Israeli Orthodox rabbi, settler, poet and peace activist, Rabbi Menachem Froman passed away in his home community of Tekoa in Gush Etzion on Monday evening, March 4. The 68-year-old father of 10 had long been battling cancer.
Rabbi Froman, with his white beard and white garb, was a beloved figure for people across the political spectrum in Israel. He was instrumental in the establishment of Eretz Shalom or Land of Peace movement, which seeks peaceful coexistence between Jewish settlers and Palestinians in Judea and Samaria, the Biblical name for the West Bank.
"Rabbi Froman always said that our mission was to make peace between settlers and Palestinians and that peace wasn't something exclusive to left-wingers," said Nachum Pachenik, 40, a founder of Land of Peace.
Pachenik, a settler and father of three, lives in a small outpost called Sde Boaz, near the urban settlement of Neve Daniel in the Judean hills. On his way to a meeting with Arab locals near Bethlehem, Pachenik, a poet who served in Israel's elite Sayeret Matkal commando unit, speaks of his peace movement proudly.
"Eretz Shalom is the only organization in the world that seeks to cement friendship between Palestinians and settlers," said Pachenik, born in Kiryat Arba near Hebron. "We are involved in the heart of the conflict," Pachenik told Tazpit News Agency. "I, like Rabbi Froman, believe that the heart of the conflict is the heart of the solution."
Photo: Courtesy of Nachum Pachenik / Description: Rabbi Froman and fellow settlers meet with Palestinian President Mahmoud Abbas in Ramallah in August 2012.
The Land of Peace movement, comprised of settlers from across Judea and Samaria, has conducted numerous joint activities and projects -- both social and economic -- with Palestinians from the region. The organization has recently initiated the kosher certification of a tehina factory near Nabulus. The Palestinian factory owner can now advertise and sell his products to kosher establishments in Israel, according to Pachenik.
In addition, Land of Peace organizes meetings between settler rabbis, sheikhs, and clergy and holds interfaith prayers for rain during droughts. With the inspiration of Rabbi Froman, the movement also organized a joint soccer match between Palestinians and settlers, and is currently working on establishing a cooperative organic farm.
Rabbi Froman also valued establishing ties with the Palestinian leadership and had personal connections with Yasser Arafat and Hamas spiritual leader, Sheikh Ahmad Yassin. Last summer, Rabbi Froman met Palestinian President Mahmoud Abbas, accompanied by his wife and other settlers including Pachenik.
"Only three months ago, Rabbi Froman hosted an Arab sheikh and a visiting priest at his home in Tekoa," continued Pachenik. "The three all prayed in Rabbi Froman's home -- this kind of multi-cultural gathering often took place in the rabbi's house," explained Pachenik.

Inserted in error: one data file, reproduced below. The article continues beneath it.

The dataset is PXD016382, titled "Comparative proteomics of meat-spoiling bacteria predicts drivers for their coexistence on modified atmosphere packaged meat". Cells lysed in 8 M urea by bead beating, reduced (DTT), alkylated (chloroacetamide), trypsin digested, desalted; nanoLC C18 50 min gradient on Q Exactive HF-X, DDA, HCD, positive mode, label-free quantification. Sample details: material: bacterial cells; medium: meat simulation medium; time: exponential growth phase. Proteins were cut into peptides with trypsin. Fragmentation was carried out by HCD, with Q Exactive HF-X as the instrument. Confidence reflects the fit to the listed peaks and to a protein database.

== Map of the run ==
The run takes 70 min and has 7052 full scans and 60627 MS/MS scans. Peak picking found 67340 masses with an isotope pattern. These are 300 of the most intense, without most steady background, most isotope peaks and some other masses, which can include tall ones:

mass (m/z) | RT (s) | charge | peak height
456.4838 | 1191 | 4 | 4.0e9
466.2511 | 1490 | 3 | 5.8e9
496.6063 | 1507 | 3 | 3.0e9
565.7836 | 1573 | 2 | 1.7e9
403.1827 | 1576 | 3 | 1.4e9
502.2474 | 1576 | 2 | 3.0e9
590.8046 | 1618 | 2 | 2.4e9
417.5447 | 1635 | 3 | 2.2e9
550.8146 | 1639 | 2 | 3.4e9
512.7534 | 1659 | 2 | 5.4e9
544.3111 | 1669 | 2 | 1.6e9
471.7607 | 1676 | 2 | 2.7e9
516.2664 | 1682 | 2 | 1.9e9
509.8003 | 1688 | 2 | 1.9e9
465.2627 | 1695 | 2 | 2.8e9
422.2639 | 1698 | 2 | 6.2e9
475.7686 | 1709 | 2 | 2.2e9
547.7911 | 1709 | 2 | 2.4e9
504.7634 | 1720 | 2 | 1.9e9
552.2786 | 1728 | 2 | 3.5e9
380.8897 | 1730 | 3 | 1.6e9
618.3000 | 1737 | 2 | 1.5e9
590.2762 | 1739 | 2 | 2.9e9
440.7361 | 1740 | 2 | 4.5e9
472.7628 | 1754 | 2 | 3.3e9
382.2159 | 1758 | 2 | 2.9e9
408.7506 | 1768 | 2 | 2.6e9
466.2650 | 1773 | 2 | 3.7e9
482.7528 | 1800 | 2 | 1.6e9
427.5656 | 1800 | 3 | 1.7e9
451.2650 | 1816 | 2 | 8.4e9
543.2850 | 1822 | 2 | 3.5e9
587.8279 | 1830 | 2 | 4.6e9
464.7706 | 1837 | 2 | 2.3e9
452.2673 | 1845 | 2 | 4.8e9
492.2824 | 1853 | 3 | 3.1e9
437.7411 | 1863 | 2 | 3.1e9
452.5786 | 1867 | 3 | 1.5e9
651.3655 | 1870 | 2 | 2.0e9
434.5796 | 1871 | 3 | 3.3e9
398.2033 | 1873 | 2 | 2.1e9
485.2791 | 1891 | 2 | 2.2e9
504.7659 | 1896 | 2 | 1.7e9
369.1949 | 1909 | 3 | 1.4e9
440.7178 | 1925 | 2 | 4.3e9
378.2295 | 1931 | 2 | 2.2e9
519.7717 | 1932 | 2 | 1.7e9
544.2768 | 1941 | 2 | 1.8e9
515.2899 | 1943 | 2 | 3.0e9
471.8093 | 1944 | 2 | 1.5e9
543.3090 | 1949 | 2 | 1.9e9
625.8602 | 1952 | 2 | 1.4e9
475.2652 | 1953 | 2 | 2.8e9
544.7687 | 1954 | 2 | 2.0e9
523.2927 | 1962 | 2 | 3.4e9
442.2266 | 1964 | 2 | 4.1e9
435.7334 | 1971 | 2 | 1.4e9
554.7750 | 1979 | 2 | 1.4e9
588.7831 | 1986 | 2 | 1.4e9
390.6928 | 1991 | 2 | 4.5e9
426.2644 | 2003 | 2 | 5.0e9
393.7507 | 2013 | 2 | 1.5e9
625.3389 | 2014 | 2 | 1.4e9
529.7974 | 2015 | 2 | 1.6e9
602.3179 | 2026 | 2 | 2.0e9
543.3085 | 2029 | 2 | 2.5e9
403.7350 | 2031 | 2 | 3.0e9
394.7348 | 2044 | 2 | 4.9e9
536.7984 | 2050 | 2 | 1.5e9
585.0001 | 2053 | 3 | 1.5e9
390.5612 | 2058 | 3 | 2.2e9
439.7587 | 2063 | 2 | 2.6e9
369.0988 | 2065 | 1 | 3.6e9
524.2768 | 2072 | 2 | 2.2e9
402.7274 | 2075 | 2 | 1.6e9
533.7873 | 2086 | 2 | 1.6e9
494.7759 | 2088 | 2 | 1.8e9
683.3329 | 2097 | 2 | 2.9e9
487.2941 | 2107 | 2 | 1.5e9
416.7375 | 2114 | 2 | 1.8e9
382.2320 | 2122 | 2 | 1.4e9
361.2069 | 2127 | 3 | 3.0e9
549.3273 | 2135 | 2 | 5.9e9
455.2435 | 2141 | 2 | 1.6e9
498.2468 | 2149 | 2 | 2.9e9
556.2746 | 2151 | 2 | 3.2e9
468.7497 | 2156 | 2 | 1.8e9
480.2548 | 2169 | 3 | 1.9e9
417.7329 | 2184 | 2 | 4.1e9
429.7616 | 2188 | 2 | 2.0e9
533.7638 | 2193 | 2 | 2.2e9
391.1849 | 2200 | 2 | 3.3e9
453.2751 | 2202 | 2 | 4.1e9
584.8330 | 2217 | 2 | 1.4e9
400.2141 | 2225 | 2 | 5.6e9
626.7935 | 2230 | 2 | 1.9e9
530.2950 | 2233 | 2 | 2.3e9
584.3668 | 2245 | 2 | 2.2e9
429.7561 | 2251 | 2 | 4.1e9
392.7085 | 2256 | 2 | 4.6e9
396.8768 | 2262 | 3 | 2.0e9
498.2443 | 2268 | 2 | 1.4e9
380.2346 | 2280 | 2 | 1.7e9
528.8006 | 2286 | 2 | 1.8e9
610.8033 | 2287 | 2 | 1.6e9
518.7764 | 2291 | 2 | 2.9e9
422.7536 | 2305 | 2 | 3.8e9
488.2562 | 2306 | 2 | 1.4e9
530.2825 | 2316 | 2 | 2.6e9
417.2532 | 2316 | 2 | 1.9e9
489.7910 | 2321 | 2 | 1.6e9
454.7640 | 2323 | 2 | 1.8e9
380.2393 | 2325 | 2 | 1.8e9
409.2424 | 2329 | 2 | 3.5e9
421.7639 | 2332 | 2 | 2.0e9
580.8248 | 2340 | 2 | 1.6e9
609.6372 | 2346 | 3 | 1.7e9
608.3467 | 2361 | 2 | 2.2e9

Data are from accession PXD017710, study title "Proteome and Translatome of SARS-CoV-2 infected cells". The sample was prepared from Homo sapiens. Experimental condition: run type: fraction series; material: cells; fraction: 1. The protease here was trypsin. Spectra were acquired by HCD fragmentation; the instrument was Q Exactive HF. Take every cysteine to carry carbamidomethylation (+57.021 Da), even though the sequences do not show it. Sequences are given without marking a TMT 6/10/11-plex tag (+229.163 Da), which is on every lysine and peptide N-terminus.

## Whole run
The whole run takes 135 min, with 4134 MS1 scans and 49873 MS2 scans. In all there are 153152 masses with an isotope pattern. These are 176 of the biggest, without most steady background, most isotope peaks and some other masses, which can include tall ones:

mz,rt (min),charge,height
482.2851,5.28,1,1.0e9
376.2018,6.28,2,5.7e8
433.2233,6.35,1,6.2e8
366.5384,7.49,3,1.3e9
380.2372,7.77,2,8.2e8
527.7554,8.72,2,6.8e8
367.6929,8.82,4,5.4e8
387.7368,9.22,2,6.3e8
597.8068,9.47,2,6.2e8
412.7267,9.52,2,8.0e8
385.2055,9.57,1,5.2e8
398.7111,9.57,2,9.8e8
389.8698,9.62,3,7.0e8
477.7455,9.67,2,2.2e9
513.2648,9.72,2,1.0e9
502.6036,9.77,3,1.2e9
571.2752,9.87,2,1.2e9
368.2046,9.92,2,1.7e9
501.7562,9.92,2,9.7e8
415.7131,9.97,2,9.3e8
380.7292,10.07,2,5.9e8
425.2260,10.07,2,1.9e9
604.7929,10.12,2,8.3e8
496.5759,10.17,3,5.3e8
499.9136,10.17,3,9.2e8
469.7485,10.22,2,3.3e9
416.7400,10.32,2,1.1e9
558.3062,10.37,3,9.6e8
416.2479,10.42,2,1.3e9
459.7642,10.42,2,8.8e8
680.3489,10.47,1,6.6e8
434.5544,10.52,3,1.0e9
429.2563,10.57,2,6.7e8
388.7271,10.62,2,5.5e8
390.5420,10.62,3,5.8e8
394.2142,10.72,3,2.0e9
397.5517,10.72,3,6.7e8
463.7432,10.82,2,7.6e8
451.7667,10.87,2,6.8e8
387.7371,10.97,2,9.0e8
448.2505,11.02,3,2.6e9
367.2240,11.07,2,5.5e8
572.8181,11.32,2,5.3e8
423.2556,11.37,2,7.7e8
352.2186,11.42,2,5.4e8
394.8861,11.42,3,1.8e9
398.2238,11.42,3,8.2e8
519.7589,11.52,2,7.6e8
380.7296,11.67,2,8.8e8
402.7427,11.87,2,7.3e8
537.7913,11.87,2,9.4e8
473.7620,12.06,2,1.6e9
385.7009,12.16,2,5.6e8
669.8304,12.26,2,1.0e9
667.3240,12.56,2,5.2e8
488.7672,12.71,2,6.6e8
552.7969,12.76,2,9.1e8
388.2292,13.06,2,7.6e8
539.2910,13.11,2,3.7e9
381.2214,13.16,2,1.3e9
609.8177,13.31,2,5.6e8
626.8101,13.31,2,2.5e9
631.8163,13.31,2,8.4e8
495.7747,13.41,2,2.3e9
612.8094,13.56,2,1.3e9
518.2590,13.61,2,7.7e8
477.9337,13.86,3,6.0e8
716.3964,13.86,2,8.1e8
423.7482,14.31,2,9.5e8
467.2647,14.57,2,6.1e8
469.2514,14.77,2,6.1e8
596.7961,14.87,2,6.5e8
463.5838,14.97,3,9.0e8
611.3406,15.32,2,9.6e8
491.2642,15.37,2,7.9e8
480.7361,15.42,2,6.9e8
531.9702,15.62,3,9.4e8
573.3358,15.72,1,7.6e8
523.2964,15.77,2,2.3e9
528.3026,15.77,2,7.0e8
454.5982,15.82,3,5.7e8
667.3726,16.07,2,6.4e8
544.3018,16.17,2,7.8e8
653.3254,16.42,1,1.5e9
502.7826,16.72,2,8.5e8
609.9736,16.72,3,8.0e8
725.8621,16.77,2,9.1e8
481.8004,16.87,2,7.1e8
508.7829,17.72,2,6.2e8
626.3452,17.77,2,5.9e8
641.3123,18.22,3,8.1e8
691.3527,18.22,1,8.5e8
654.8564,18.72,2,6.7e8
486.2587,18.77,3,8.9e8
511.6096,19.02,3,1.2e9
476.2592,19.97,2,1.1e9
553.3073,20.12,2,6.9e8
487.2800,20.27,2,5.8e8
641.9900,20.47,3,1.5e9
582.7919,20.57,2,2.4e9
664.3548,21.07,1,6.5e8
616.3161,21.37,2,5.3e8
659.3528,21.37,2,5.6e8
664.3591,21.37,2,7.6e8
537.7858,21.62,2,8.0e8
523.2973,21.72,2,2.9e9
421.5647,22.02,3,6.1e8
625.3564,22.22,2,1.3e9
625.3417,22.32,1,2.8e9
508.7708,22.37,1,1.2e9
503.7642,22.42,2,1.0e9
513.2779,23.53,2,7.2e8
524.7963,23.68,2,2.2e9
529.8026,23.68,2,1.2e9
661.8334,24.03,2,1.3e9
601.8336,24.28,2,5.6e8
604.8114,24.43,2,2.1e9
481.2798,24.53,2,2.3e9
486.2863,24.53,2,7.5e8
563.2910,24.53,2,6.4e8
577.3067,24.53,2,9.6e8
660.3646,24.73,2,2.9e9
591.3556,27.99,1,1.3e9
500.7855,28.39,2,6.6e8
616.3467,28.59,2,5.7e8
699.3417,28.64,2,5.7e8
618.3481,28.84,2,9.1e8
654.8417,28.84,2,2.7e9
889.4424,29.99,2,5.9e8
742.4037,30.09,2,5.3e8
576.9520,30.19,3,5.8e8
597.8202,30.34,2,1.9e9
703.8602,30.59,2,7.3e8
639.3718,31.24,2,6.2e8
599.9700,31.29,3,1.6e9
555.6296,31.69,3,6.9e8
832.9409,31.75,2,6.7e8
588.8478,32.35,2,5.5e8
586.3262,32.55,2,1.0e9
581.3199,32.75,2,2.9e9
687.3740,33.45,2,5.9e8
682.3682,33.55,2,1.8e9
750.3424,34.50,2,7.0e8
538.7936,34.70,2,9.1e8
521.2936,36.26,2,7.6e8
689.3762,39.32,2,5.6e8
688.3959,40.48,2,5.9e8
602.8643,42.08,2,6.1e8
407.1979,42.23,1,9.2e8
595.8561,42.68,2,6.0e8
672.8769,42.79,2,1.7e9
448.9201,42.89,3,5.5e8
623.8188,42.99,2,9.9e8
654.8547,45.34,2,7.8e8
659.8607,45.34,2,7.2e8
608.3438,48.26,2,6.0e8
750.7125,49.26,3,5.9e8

For Ziad Sabatin, a 41-year-old Palestinian from Hussan, near Beitar Illit, who is also active with Land of Peace, Rabbi Froman was "a special and courageous man." "Rabbi Froman spoke the truth, he understood that we had to look to religion as the way to do things," Sabatin told Tazpit News Agency.
Sabatin met Rabbi Froman four years ago at a protest against the security barrier. He told Tazpit News Agency that he was surprised to meet the settlers and Rabbi Froman at the protest, which had been organized by him. "I founded a movement called Combatants for Peace, which also had Jewish activists alongside Palestinians. When I met this group of settlers, I was excited. But the Jewish activists from Tel Aviv were against any positive interaction with the settlers -- they refused to meet with them," said Sabatin. "They told me, for the sake of peace, we will never speak with settlers."
"That's when I decided it was time to part ways with this organization and try something new. The next day, I met with Rabbi Froman in his home in Tekoa," recalled Sabatin.
"Everyone says that the problem is with the settlers, but this is not the case," said Sabatin. "We are all human beings and I believe it is the religious leaders, from all sides, who are respected by their followers that can achieve the right way to make peace."
"These settlers want real peace, they want to be our neighbors -- to be good neighbors," Sabatin declared.
"Even Abu Mazen [Mahmoud Abbas] who met with our movement, and the governor of Bethlehem, said we must continue in this direction," Sabatin stated, using the Hebrew expression "Baruch Hashem," (thank God) in his conclusion.